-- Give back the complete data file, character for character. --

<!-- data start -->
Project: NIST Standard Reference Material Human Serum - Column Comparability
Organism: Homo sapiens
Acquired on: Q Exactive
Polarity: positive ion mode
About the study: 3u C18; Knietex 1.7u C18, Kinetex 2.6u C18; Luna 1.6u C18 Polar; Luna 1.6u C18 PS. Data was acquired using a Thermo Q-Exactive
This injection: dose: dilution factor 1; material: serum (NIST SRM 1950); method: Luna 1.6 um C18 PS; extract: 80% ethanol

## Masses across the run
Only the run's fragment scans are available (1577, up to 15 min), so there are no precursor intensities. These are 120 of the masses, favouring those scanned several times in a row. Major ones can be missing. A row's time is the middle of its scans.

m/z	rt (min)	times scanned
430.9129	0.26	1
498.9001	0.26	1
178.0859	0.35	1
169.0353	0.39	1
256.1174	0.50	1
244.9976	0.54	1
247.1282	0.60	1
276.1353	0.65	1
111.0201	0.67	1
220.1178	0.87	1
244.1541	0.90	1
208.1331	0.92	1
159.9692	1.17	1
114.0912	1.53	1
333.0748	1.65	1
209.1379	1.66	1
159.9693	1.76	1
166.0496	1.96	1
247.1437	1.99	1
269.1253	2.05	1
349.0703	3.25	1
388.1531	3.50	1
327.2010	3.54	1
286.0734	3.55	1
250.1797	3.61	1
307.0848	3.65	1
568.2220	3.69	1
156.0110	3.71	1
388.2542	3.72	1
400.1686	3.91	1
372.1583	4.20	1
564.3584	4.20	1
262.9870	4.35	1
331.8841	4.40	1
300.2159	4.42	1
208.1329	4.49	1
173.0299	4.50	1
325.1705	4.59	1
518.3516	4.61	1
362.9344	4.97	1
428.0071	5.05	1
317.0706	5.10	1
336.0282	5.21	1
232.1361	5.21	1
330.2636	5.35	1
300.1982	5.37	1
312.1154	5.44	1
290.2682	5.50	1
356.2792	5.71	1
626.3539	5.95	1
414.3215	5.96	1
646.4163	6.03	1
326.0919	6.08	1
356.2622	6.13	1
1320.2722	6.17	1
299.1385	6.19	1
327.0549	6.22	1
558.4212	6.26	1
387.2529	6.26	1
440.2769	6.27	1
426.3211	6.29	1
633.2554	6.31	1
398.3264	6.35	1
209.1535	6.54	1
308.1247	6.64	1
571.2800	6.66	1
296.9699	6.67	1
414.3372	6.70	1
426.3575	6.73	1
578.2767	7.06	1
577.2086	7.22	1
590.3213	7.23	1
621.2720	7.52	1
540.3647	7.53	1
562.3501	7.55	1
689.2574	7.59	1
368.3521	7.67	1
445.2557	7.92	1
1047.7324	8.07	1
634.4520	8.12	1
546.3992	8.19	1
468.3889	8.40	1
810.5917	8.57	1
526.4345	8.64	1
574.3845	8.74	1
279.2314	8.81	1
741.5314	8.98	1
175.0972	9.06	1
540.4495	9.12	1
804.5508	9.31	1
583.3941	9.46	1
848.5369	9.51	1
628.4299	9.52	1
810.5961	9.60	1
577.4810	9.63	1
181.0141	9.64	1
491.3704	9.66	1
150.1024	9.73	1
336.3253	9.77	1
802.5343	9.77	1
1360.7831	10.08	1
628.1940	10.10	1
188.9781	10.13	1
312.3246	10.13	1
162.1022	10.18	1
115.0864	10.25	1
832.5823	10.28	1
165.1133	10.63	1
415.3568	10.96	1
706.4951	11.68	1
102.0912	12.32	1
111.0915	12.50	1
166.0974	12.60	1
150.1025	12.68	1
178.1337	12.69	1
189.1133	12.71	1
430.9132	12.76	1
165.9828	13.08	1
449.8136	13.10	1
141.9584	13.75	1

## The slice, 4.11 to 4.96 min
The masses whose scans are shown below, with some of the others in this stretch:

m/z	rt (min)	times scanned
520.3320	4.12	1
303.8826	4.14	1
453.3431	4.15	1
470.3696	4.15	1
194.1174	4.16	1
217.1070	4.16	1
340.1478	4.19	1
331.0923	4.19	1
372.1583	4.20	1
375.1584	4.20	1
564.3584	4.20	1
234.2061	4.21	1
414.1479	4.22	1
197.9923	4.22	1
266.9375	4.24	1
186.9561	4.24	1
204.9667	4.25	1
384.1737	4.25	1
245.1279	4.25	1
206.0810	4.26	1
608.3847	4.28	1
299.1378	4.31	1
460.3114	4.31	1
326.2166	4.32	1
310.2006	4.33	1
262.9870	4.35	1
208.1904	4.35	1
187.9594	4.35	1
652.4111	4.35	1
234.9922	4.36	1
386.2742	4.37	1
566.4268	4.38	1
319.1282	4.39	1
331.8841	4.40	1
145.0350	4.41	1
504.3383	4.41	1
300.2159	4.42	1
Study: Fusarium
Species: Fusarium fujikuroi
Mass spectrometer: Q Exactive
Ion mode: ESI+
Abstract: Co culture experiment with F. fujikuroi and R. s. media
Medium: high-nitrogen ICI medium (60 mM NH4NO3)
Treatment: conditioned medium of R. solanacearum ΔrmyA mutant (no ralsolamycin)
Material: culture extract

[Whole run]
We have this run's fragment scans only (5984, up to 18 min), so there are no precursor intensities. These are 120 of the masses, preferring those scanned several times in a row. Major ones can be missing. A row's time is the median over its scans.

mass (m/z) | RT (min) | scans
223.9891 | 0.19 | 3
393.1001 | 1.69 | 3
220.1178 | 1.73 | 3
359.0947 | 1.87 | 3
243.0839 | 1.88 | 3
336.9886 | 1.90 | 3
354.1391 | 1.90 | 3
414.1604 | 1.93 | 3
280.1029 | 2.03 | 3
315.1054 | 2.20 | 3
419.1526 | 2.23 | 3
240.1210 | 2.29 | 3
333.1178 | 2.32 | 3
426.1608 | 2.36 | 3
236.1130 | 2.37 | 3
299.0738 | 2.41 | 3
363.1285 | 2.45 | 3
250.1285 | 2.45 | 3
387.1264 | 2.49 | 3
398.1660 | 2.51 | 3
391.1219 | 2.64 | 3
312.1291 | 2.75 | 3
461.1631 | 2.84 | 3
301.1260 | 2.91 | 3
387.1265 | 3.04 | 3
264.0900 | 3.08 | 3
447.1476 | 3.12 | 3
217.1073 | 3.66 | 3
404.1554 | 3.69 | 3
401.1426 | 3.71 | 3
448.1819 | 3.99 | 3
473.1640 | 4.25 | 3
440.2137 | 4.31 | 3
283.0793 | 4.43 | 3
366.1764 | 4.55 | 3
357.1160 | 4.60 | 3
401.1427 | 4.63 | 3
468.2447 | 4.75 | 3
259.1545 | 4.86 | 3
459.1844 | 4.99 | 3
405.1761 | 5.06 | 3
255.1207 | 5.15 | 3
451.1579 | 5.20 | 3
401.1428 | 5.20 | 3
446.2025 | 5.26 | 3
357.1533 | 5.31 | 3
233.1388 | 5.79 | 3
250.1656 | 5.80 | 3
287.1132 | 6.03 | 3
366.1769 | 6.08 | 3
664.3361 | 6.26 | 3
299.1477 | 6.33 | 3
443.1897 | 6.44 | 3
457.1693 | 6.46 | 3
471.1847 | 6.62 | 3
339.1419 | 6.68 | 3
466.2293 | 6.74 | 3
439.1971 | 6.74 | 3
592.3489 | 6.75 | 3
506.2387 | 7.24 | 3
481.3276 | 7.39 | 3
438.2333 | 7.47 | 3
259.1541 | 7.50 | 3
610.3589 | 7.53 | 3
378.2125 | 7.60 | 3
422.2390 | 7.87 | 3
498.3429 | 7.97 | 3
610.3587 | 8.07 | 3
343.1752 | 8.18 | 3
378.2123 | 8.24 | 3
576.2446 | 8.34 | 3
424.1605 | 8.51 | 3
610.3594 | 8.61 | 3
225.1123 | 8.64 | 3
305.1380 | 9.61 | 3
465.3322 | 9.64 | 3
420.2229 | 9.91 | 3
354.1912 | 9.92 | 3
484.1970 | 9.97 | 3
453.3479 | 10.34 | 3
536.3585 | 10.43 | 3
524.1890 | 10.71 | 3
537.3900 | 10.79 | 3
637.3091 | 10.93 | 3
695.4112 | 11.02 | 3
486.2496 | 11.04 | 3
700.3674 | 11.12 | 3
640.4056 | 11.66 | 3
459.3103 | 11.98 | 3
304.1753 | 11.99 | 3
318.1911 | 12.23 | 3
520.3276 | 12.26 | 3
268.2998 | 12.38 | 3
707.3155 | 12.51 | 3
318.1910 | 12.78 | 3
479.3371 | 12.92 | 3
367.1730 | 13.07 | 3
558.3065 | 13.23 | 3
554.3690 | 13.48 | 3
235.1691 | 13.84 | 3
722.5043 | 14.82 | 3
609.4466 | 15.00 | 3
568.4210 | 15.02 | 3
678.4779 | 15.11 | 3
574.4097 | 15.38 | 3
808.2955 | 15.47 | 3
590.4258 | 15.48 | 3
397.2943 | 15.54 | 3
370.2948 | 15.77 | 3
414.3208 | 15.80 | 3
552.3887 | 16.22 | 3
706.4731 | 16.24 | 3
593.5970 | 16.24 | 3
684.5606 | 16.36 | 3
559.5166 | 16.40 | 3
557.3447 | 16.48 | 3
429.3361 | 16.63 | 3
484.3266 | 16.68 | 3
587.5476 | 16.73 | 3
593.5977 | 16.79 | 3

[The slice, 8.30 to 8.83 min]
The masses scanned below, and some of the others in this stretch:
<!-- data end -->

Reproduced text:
Project: NIST Standard Reference Material Human Serum - Column Comparability
Organism: Homo sapiens
Acquired on: Q Exactive
Polarity: positive ion mode
About the study: 3u C18; Knietex 1.7u C18, Kinetex 2.6u C18; Luna 1.6u C18 Polar; Luna 1.6u C18 PS. Data was acquired using a Thermo Q-Exactive
This injection: dose: dilution factor 1; material: serum (NIST SRM 1950); method: Luna 1.6 um C18 PS; extract: 80% ethanol

## Masses across the run
Only the run's fragment scans are available (1577, up to 15 min), so there are no precursor intensities. These are 120 of the masses, favouring those scanned several times in a row. Major ones can be missing. A row's time is the middle of its scans.

m/z	rt (min)	times scanned
430.9129	0.26	1
498.9001	0.26	1
178.0859	0.35	1
169.0353	0.39	1
256.1174	0.50	1
244.9976	0.54	1
247.1282	0.60	1
276.1353	0.65	1
111.0201	0.67	1
220.1178	0.87	1
244.1541	0.90	1
208.1331	0.92	1
159.9692	1.17	1
114.0912	1.53	1
333.0748	1.65	1
209.1379	1.66	1
159.9693	1.76	1
166.0496	1.96	1
247.1437	1.99	1
269.1253	2.05	1
349.0703	3.25	1
388.1531	3.50	1
327.2010	3.54	1
286.0734	3.55	1
250.1797	3.61	1
307.0848	3.65	1
568.2220	3.69	1
156.0110	3.71	1
388.2542	3.72	1
400.1686	3.91	1
372.1583	4.20	1
564.3584	4.20	1
262.9870	4.35	1
331.8841	4.40	1
300.2159	4.42	1
208.1329	4.49	1
173.0299	4.50	1
325.1705	4.59	1
518.3516	4.61	1
362.9344	4.97	1
428.0071	5.05	1
317.0706	5.10	1
336.0282	5.21	1
232.1361	5.21	1
330.2636	5.35	1
300.1982	5.37	1
312.1154	5.44	1
290.2682	5.50	1
356.2792	5.71	1
626.3539	5.95	1
414.3215	5.96	1
646.4163	6.03	1
326.0919	6.08	1
356.2622	6.13	1
1320.2722	6.17	1
299.1385	6.19	1
327.0549	6.22	1
558.4212	6.26	1
387.2529	6.26	1
440.2769	6.27	1
426.3211	6.29	1
633.2554	6.31	1
398.3264	6.35	1
209.1535	6.54	1
308.1247	6.64	1
571.2800	6.66	1
296.9699	6.67	1
414.3372	6.70	1
426.3575	6.73	1
578.2767	7.06	1
577.2086	7.22	1
590.3213	7.23	1
621.2720	7.52	1
540.3647	7.53	1
562.3501	7.55	1
689.2574	7.59	1
368.3521	7.67	1
445.2557	7.92	1
1047.7324	8.07	1
634.4520	8.12	1
546.3992	8.19	1
468.3889	8.40	1
810.5917	8.57	1
526.4345	8.64	1
574.3845	8.74	1
279.2314	8.81	1
741.5314	8.98	1
175.0972	9.06	1
540.4495	9.12	1
804.5508	9.31	1
583.3941	9.46	1
848.5369	9.51	1
628.4299	9.52	1
810.5961	9.60	1
577.4810	9.63	1
181.0141	9.64	1
491.3704	9.66	1
150.1024	9.73	1
336.3253	9.77	1
802.5343	9.77	1
1360.7831	10.08	1
628.1940	10.10	1
188.9781	10.13	1
312.3246	10.13	1
162.1022	10.18	1
115.0864	10.25	1
832.5823	10.28	1
165.1133	10.63	1
415.3568	10.96	1
706.4951	11.68	1
102.0912	12.32	1
111.0915	12.50	1
166.0974	12.60	1
150.1025	12.68	1
178.1337	12.69	1
189.1133	12.71	1
430.9132	12.76	1
165.9828	13.08	1
449.8136	13.10	1
141.9584	13.75	1

## The slice, 4.11 to 4.96 min
The masses whose scans are shown below, with some of the others in this stretch:

m/z	rt (min)	times scanned
520.3320	4.12	1
303.8826	4.14	1
453.3431	4.15	1
470.3696	4.15	1
194.1174	4.16	1
217.1070	4.16	1
340.1478	4.19	1
331.0923	4.19	1
372.1583	4.20	1
375.1584	4.20	1
564.3584	4.20	1
234.2061	4.21	1
414.1479	4.22	1
197.9923	4.22	1
266.9375	4.24	1
186.9561	4.24	1
204.9667	4.25	1
384.1737	4.25	1
245.1279	4.25	1
206.0810	4.26	1
608.3847	4.28	1
299.1378	4.31	1
460.3114	4.31	1
326.2166	4.32	1
310.2006	4.33	1
262.9870	4.35	1
208.1904	4.35	1
187.9594	4.35	1
652.4111	4.35	1
234.9922	4.36	1
386.2742	4.37	1
566.4268	4.38	1
319.1282	4.39	1
331.8841	4.40	1
145.0350	4.41	1
504.3383	4.41	1
300.2159	4.42	1
Study: Fusarium
Species: Fusarium fujikuroi
Mass spectrometer: Q Exactive
Ion mode: ESI+
Abstract: Co culture experiment with F. fujikuroi and R. s. media
Medium: high-nitrogen ICI medium (60 mM NH4NO3)
Treatment: conditioned medium of R. solanacearum ΔrmyA mutant (no ralsolamycin)
Material: culture extract

[Whole run]
We have this run's fragment scans only (5984, up to 18 min), so there are no precursor intensities. These are 120 of the masses, preferring those scanned several times in a row. Major ones can be missing. A row's time is the median over its scans.

mass (m/z) | RT (min) | scans
223.9891 | 0.19 | 3
393.1001 | 1.69 | 3
220.1178 | 1.73 | 3
359.0947 | 1.87 | 3
243.0839 | 1.88 | 3
336.9886 | 1.90 | 3
354.1391 | 1.90 | 3
414.1604 | 1.93 | 3
280.1029 | 2.03 | 3
315.1054 | 2.20 | 3
419.1526 | 2.23 | 3
240.1210 | 2.29 | 3
333.1178 | 2.32 | 3
426.1608 | 2.36 | 3
236.1130 | 2.37 | 3
299.0738 | 2.41 | 3
363.1285 | 2.45 | 3
250.1285 | 2.45 | 3
387.1264 | 2.49 | 3
398.1660 | 2.51 | 3
391.1219 | 2.64 | 3
312.1291 | 2.75 | 3
461.1631 | 2.84 | 3
301.1260 | 2.91 | 3
387.1265 | 3.04 | 3
264.0900 | 3.08 | 3
447.1476 | 3.12 | 3
217.1073 | 3.66 | 3
404.1554 | 3.69 | 3
401.1426 | 3.71 | 3
448.1819 | 3.99 | 3
473.1640 | 4.25 | 3
440.2137 | 4.31 | 3
283.0793 | 4.43 | 3
366.1764 | 4.55 | 3
357.1160 | 4.60 | 3
401.1427 | 4.63 | 3
468.2447 | 4.75 | 3
259.1545 | 4.86 | 3
459.1844 | 4.99 | 3
405.1761 | 5.06 | 3
255.1207 | 5.15 | 3
451.1579 | 5.20 | 3
401.1428 | 5.20 | 3
446.2025 | 5.26 | 3
357.1533 | 5.31 | 3
233.1388 | 5.79 | 3
250.1656 | 5.80 | 3
287.1132 | 6.03 | 3
366.1769 | 6.08 | 3
664.3361 | 6.26 | 3
299.1477 | 6.33 | 3
443.1897 | 6.44 | 3
457.1693 | 6.46 | 3
471.1847 | 6.62 | 3
339.1419 | 6.68 | 3
466.2293 | 6.74 | 3
439.1971 | 6.74 | 3
592.3489 | 6.75 | 3
506.2387 | 7.24 | 3
481.3276 | 7.39 | 3
438.2333 | 7.47 | 3
259.1541 | 7.50 | 3
610.3589 | 7.53 | 3
378.2125 | 7.60 | 3
422.2390 | 7.87 | 3
498.3429 | 7.97 | 3
610.3587 | 8.07 | 3
343.1752 | 8.18 | 3
378.2123 | 8.24 | 3
576.2446 | 8.34 | 3
424.1605 | 8.51 | 3
610.3594 | 8.61 | 3
225.1123 | 8.64 | 3
305.1380 | 9.61 | 3
465.3322 | 9.64 | 3
420.2229 | 9.91 | 3
354.1912 | 9.92 | 3
484.1970 | 9.97 | 3
453.3479 | 10.34 | 3
536.3585 | 10.43 | 3
524.1890 | 10.71 | 3
537.3900 | 10.79 | 3
637.3091 | 10.93 | 3
695.4112 | 11.02 | 3
486.2496 | 11.04 | 3
700.3674 | 11.12 | 3
640.4056 | 11.66 | 3
459.3103 | 11.98 | 3
304.1753 | 11.99 | 3
318.1911 | 12.23 | 3
520.3276 | 12.26 | 3
268.2998 | 12.38 | 3
707.3155 | 12.51 | 3
318.1910 | 12.78 | 3
479.3371 | 12.92 | 3
367.1730 | 13.07 | 3
558.3065 | 13.23 | 3
554.3690 | 13.48 | 3
235.1691 | 13.84 | 3
722.5043 | 14.82 | 3
609.4466 | 15.00 | 3
568.4210 | 15.02 | 3
678.4779 | 15.11 | 3
574.4097 | 15.38 | 3
808.2955 | 15.47 | 3
590.4258 | 15.48 | 3
397.2943 | 15.54 | 3
370.2948 | 15.77 | 3
414.3208 | 15.80 | 3
552.3887 | 16.22 | 3
706.4731 | 16.24 | 3
593.5970 | 16.24 | 3
684.5606 | 16.36 | 3
559.5166 | 16.40 | 3
557.3447 | 16.48 | 3
429.3361 | 16.63 | 3
484.3266 | 16.68 | 3
587.5476 | 16.73 | 3
593.5977 | 16.79 | 3

[The slice, 8.30 to 8.83 min]
The masses scanned below, and some of the others in this stretch: